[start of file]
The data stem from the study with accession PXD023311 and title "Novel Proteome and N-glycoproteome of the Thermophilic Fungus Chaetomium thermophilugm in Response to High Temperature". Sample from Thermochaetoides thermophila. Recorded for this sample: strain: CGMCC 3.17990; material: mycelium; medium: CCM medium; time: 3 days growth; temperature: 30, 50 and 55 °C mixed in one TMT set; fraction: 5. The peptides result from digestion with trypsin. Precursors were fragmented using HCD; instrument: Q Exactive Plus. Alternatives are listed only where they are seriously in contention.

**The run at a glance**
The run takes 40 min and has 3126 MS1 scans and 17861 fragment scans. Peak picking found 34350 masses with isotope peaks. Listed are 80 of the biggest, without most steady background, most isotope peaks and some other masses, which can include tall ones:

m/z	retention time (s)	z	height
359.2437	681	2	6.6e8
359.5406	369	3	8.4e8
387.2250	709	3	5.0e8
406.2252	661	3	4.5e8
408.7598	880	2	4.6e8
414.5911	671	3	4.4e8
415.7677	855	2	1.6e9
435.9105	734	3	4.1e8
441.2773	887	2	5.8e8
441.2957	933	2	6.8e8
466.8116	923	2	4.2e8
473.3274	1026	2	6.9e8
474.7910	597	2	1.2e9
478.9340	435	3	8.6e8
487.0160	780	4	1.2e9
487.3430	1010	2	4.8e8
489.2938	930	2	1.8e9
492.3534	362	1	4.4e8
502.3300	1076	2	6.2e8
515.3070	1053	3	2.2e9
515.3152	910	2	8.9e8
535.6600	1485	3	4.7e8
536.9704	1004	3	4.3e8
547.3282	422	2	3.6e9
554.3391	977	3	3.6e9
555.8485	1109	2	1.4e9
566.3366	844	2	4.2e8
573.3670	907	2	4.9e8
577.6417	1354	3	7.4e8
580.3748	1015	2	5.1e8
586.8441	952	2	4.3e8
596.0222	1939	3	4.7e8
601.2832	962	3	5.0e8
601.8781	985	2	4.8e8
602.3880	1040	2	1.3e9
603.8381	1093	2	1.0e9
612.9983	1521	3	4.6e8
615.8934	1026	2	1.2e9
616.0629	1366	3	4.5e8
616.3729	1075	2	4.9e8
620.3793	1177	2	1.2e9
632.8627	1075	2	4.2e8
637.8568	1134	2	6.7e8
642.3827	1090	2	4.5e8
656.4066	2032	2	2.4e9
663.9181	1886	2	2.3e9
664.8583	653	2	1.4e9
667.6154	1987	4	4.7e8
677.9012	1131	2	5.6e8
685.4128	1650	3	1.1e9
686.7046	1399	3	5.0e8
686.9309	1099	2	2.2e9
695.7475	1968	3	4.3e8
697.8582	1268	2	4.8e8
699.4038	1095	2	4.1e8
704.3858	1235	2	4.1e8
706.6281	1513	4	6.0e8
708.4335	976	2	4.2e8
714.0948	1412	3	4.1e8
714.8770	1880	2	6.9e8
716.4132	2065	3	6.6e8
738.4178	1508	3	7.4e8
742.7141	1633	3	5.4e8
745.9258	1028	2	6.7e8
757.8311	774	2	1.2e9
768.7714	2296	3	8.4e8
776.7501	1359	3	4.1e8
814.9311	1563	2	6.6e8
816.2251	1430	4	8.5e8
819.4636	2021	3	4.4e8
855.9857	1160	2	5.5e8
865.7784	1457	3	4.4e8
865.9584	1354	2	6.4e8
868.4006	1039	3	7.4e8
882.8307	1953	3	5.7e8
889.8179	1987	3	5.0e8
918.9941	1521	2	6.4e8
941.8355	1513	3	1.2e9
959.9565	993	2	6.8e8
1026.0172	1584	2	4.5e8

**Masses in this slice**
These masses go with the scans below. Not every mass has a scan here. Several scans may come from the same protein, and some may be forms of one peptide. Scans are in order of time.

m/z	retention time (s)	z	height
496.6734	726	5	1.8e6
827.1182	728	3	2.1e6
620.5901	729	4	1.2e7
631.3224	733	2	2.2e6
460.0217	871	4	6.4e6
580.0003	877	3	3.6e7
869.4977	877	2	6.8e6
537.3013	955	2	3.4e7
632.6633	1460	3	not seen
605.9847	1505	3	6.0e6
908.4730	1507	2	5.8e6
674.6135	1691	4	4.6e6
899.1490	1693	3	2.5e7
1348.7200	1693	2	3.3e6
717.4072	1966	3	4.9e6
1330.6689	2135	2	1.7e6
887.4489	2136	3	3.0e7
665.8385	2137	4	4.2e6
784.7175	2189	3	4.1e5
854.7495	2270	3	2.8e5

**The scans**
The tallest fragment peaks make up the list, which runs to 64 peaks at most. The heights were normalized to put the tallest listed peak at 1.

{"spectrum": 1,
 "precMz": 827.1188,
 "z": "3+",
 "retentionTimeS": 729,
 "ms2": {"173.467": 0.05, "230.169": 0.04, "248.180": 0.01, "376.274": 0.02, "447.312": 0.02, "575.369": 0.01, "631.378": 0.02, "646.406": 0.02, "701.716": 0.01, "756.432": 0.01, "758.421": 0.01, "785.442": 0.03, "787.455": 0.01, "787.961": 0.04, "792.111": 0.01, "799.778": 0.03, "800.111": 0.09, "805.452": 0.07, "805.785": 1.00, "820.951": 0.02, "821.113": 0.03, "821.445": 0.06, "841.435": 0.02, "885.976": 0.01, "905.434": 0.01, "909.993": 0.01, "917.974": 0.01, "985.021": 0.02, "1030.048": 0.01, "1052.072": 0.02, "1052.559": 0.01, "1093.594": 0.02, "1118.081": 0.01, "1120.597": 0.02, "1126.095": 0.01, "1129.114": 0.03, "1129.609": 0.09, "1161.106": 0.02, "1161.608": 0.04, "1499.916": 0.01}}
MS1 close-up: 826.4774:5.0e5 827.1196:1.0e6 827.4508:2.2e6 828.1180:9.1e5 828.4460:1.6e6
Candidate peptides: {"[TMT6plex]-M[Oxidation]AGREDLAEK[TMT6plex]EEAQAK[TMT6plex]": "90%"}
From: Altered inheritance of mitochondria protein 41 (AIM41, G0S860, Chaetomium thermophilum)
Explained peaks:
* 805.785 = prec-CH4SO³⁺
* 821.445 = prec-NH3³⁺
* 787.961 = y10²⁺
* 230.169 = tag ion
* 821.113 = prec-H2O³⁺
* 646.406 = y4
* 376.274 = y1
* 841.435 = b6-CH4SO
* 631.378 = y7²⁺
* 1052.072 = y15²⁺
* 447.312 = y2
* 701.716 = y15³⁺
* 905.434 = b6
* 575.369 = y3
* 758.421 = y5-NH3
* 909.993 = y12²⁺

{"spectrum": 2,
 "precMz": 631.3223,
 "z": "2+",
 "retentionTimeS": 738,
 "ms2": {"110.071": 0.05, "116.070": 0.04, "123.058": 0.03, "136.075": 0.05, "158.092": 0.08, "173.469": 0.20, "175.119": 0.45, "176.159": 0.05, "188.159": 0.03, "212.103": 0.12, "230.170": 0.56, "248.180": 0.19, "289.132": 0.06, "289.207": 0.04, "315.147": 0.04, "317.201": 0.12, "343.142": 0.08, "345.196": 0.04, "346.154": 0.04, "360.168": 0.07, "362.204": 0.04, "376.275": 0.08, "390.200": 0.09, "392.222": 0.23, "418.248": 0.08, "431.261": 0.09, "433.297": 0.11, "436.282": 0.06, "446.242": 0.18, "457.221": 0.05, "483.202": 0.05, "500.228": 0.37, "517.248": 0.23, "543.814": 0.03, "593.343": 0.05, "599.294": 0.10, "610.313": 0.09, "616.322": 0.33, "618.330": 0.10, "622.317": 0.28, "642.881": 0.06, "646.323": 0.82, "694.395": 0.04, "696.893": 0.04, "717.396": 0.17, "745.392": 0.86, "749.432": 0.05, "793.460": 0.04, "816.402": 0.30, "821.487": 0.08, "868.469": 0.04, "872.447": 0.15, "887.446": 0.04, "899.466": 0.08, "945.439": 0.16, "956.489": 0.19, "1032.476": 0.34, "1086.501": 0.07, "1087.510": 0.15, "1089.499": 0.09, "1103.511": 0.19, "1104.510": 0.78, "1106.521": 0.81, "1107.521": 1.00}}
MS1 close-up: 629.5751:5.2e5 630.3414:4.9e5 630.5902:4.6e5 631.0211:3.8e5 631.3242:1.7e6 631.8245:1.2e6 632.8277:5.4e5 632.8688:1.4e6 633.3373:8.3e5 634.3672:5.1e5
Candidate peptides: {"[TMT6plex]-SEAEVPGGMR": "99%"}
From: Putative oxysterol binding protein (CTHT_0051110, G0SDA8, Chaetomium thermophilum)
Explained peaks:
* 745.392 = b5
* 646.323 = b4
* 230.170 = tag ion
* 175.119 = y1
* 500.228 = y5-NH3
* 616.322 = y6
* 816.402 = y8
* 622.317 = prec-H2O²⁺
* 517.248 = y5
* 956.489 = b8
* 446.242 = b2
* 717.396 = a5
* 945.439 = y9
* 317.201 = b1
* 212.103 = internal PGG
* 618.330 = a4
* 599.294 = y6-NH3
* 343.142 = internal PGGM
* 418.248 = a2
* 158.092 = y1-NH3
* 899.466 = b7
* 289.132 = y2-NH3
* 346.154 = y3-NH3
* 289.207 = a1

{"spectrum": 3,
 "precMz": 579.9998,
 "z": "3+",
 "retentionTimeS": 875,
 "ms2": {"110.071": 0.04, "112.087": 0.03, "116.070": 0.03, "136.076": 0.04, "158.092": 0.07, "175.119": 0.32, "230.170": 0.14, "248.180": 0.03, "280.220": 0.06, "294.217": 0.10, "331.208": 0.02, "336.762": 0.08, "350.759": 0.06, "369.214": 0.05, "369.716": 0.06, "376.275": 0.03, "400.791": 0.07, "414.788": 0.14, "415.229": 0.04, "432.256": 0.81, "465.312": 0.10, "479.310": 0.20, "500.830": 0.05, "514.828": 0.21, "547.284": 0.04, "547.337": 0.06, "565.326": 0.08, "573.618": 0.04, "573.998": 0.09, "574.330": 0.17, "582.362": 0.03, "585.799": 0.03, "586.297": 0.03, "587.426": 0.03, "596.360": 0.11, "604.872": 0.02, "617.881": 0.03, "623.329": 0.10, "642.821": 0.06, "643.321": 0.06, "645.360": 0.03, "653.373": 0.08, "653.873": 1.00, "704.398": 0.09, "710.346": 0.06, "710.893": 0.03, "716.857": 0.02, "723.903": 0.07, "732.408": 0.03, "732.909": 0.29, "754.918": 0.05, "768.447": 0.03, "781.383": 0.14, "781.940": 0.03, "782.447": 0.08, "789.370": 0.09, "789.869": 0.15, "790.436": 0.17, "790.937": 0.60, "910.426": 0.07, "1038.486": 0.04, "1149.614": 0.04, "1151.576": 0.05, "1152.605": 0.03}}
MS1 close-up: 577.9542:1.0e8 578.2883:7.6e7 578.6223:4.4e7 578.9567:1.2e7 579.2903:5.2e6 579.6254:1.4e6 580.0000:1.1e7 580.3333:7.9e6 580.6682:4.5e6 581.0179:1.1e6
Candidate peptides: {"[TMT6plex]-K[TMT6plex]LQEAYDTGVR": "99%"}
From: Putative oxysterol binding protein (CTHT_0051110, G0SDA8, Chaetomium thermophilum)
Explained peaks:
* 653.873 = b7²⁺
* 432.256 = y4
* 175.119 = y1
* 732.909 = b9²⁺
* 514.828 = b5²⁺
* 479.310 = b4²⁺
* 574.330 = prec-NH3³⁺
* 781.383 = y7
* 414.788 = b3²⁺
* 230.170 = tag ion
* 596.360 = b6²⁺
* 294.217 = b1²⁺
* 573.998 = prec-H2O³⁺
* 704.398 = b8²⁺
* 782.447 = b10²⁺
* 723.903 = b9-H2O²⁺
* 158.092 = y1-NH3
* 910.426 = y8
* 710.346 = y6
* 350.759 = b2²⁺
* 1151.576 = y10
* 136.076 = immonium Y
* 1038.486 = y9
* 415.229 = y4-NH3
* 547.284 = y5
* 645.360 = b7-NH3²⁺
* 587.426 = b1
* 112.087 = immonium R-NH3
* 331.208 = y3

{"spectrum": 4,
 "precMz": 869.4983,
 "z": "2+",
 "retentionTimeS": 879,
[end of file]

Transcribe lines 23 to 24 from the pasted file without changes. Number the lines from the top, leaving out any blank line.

502.3300	1076	2	6.2e8
515.3070	1053	3	2.2e9